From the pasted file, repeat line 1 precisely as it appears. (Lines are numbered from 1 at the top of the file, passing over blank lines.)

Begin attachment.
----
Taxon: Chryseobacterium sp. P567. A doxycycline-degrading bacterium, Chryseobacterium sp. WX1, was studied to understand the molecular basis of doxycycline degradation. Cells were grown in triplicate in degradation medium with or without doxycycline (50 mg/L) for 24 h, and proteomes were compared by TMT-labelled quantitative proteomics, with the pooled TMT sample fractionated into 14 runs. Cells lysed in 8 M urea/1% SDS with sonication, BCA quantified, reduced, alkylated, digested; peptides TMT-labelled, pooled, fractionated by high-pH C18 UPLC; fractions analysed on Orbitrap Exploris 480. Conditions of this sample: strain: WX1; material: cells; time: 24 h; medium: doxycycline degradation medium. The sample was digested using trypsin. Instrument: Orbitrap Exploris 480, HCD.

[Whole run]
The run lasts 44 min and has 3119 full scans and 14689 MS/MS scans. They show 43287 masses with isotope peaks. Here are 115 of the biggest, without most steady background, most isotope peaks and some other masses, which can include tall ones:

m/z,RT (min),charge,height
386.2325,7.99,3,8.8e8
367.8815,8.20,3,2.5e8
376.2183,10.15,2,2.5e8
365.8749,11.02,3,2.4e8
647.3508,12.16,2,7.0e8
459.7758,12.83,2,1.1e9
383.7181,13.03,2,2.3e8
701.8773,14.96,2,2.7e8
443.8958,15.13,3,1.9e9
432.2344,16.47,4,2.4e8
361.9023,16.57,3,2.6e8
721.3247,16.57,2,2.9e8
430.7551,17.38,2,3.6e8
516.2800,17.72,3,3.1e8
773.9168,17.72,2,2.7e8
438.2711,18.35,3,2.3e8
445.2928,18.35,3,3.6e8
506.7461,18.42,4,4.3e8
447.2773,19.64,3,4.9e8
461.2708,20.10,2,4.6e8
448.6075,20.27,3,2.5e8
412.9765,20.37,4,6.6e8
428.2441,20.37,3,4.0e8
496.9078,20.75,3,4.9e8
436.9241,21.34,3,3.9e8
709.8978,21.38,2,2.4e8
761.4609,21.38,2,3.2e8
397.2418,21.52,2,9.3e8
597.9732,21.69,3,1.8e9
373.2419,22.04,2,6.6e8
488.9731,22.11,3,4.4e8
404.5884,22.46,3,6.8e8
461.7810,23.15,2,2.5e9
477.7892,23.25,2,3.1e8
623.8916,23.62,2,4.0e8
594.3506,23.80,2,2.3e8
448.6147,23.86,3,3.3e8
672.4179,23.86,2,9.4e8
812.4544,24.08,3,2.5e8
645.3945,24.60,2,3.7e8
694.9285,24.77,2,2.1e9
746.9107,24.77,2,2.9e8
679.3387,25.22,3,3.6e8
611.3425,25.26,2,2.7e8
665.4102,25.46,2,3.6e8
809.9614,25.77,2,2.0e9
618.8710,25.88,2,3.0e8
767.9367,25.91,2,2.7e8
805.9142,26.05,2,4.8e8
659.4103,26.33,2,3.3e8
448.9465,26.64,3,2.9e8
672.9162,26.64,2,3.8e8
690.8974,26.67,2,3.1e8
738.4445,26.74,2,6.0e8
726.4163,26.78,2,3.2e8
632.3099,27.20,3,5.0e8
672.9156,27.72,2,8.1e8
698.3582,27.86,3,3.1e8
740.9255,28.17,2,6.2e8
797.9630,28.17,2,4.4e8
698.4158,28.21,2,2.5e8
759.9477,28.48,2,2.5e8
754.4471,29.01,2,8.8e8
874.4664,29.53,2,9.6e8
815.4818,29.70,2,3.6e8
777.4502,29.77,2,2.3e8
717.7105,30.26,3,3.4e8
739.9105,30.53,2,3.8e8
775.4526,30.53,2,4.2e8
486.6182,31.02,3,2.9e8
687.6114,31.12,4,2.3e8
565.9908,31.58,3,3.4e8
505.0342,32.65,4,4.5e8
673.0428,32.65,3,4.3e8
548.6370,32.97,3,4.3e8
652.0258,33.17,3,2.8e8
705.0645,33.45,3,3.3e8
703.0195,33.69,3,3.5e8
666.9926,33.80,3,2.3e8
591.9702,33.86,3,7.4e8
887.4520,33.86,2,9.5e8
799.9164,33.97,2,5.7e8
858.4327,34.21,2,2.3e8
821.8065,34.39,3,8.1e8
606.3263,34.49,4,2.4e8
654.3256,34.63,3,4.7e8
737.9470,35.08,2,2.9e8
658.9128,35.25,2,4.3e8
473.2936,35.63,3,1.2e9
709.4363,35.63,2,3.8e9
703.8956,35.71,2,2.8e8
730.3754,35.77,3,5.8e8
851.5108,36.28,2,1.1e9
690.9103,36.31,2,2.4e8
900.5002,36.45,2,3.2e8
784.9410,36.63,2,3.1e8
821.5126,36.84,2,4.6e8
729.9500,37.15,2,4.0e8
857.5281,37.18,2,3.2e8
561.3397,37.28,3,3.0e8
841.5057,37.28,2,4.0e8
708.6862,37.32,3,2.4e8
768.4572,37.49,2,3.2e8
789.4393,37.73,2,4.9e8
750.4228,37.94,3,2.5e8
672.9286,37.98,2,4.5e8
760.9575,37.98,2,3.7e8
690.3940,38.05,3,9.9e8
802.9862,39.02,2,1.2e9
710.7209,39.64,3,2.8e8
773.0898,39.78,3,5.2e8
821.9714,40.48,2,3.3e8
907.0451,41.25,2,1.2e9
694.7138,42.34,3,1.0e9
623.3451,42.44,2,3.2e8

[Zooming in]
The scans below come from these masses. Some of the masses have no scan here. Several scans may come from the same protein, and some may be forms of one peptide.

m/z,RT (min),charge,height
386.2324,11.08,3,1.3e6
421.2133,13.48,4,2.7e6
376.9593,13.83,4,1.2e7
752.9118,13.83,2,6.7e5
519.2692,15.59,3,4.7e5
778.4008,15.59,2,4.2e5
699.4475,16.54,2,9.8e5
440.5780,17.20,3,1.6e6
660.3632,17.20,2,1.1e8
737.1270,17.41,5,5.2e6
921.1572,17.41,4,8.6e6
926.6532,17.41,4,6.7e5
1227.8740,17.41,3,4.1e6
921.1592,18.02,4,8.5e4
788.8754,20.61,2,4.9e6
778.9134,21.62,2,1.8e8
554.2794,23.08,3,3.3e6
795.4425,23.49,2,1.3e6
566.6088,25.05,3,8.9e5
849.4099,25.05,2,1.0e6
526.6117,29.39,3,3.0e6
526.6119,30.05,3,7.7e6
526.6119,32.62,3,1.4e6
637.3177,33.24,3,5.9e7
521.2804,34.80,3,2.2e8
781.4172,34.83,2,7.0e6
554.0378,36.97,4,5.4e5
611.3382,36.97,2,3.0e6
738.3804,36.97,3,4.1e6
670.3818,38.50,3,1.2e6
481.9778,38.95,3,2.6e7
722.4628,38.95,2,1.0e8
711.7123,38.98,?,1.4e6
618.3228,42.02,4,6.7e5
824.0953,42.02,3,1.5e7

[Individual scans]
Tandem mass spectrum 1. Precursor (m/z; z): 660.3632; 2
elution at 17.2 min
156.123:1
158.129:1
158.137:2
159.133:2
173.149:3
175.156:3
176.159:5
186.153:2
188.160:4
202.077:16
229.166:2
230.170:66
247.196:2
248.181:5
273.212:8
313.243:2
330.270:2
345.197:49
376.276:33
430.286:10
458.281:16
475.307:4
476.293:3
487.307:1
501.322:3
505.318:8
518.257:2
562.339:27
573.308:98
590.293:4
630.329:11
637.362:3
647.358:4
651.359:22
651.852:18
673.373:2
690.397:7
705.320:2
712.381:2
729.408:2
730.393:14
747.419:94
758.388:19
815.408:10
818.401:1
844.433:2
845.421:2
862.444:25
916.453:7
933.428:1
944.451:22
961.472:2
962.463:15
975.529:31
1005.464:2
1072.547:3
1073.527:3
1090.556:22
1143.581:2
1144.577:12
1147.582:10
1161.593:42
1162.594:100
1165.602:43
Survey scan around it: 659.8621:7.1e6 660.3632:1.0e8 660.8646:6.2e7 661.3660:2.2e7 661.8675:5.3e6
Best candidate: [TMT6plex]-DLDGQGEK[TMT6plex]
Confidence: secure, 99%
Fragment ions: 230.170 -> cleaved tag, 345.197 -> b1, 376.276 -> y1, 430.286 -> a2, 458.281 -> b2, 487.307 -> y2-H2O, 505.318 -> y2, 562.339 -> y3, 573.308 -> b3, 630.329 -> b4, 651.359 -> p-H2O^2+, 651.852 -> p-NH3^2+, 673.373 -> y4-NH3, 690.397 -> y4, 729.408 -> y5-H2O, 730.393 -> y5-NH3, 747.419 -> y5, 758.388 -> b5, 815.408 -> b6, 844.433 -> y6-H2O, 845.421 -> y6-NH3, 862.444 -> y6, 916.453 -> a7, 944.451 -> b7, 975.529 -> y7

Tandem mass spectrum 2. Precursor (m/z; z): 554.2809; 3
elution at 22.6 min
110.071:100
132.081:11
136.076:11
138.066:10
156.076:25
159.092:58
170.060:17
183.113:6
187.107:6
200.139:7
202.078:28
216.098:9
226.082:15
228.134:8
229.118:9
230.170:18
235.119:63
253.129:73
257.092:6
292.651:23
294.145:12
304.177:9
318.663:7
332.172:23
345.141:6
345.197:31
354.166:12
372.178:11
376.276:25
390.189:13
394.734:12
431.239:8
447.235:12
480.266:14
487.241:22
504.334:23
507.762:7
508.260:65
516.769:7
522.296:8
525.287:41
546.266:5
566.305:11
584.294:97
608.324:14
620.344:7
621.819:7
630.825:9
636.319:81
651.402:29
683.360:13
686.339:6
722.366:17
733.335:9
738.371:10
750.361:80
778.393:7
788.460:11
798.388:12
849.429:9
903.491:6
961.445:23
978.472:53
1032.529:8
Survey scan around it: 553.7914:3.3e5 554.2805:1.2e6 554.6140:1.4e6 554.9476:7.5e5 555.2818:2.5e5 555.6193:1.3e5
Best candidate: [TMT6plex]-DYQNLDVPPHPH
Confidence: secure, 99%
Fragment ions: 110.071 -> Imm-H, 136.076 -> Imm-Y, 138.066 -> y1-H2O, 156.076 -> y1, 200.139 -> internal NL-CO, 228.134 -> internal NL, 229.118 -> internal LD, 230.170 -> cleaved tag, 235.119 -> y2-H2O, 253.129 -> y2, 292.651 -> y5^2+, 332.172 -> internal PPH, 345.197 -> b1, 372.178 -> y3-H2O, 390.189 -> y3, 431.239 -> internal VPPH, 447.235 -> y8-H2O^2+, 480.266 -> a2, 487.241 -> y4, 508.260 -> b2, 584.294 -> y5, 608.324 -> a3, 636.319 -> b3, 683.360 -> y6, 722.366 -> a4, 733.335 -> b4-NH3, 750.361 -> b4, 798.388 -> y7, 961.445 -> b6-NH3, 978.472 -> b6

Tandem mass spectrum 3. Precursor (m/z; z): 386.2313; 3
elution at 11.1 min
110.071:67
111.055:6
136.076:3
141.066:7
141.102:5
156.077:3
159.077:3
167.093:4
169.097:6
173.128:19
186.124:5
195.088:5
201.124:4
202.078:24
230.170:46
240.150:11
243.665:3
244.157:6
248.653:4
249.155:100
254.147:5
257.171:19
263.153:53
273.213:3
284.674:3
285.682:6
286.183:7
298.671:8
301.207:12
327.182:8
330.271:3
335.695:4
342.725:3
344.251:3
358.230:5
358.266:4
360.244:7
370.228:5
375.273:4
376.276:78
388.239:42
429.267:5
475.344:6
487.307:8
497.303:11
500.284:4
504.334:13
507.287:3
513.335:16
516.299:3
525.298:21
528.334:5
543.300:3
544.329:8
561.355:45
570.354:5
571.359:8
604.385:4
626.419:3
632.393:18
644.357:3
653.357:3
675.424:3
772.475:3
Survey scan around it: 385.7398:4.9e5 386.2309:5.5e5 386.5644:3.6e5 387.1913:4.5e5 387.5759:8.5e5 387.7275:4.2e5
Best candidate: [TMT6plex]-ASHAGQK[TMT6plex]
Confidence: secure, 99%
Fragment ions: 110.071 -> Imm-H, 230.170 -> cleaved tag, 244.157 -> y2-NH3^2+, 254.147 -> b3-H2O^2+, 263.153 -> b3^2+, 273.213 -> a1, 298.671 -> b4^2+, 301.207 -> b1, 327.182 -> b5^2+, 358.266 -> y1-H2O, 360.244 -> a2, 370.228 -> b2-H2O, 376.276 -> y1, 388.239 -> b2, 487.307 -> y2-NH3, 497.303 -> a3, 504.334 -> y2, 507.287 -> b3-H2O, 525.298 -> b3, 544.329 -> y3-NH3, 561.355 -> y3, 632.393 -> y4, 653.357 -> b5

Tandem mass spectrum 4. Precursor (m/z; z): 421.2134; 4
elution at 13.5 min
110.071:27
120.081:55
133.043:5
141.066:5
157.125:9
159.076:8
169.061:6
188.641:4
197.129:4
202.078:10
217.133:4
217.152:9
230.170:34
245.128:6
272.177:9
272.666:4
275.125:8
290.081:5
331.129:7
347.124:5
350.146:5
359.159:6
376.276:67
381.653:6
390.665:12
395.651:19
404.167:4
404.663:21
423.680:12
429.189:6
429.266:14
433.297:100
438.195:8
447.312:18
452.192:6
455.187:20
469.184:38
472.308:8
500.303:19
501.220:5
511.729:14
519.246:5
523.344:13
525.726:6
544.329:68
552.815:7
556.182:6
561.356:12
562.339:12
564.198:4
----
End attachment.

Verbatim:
Taxon: Chryseobacterium sp. P567. A doxycycline-degrading bacterium, Chryseobacterium sp. WX1, was studied to understand the molecular basis of doxycycline degradation. Cells were grown in triplicate in degradation medium with or without doxycycline (50 mg/L) for 24 h, and proteomes were compared by TMT-labelled quantitative proteomics, with the pooled TMT sample fractionated into 14 runs. Cells lysed in 8 M urea/1% SDS with sonication, BCA quantified, reduced, alkylated, digested; peptides TMT-labelled, pooled, fractionated by high-pH C18 UPLC; fractions analysed on Orbitrap Exploris 480. Conditions of this sample: strain: WX1; material: cells; time: 24 h; medium: doxycycline degradation medium. The sample was digested using trypsin. Instrument: Orbitrap Exploris 480, HCD.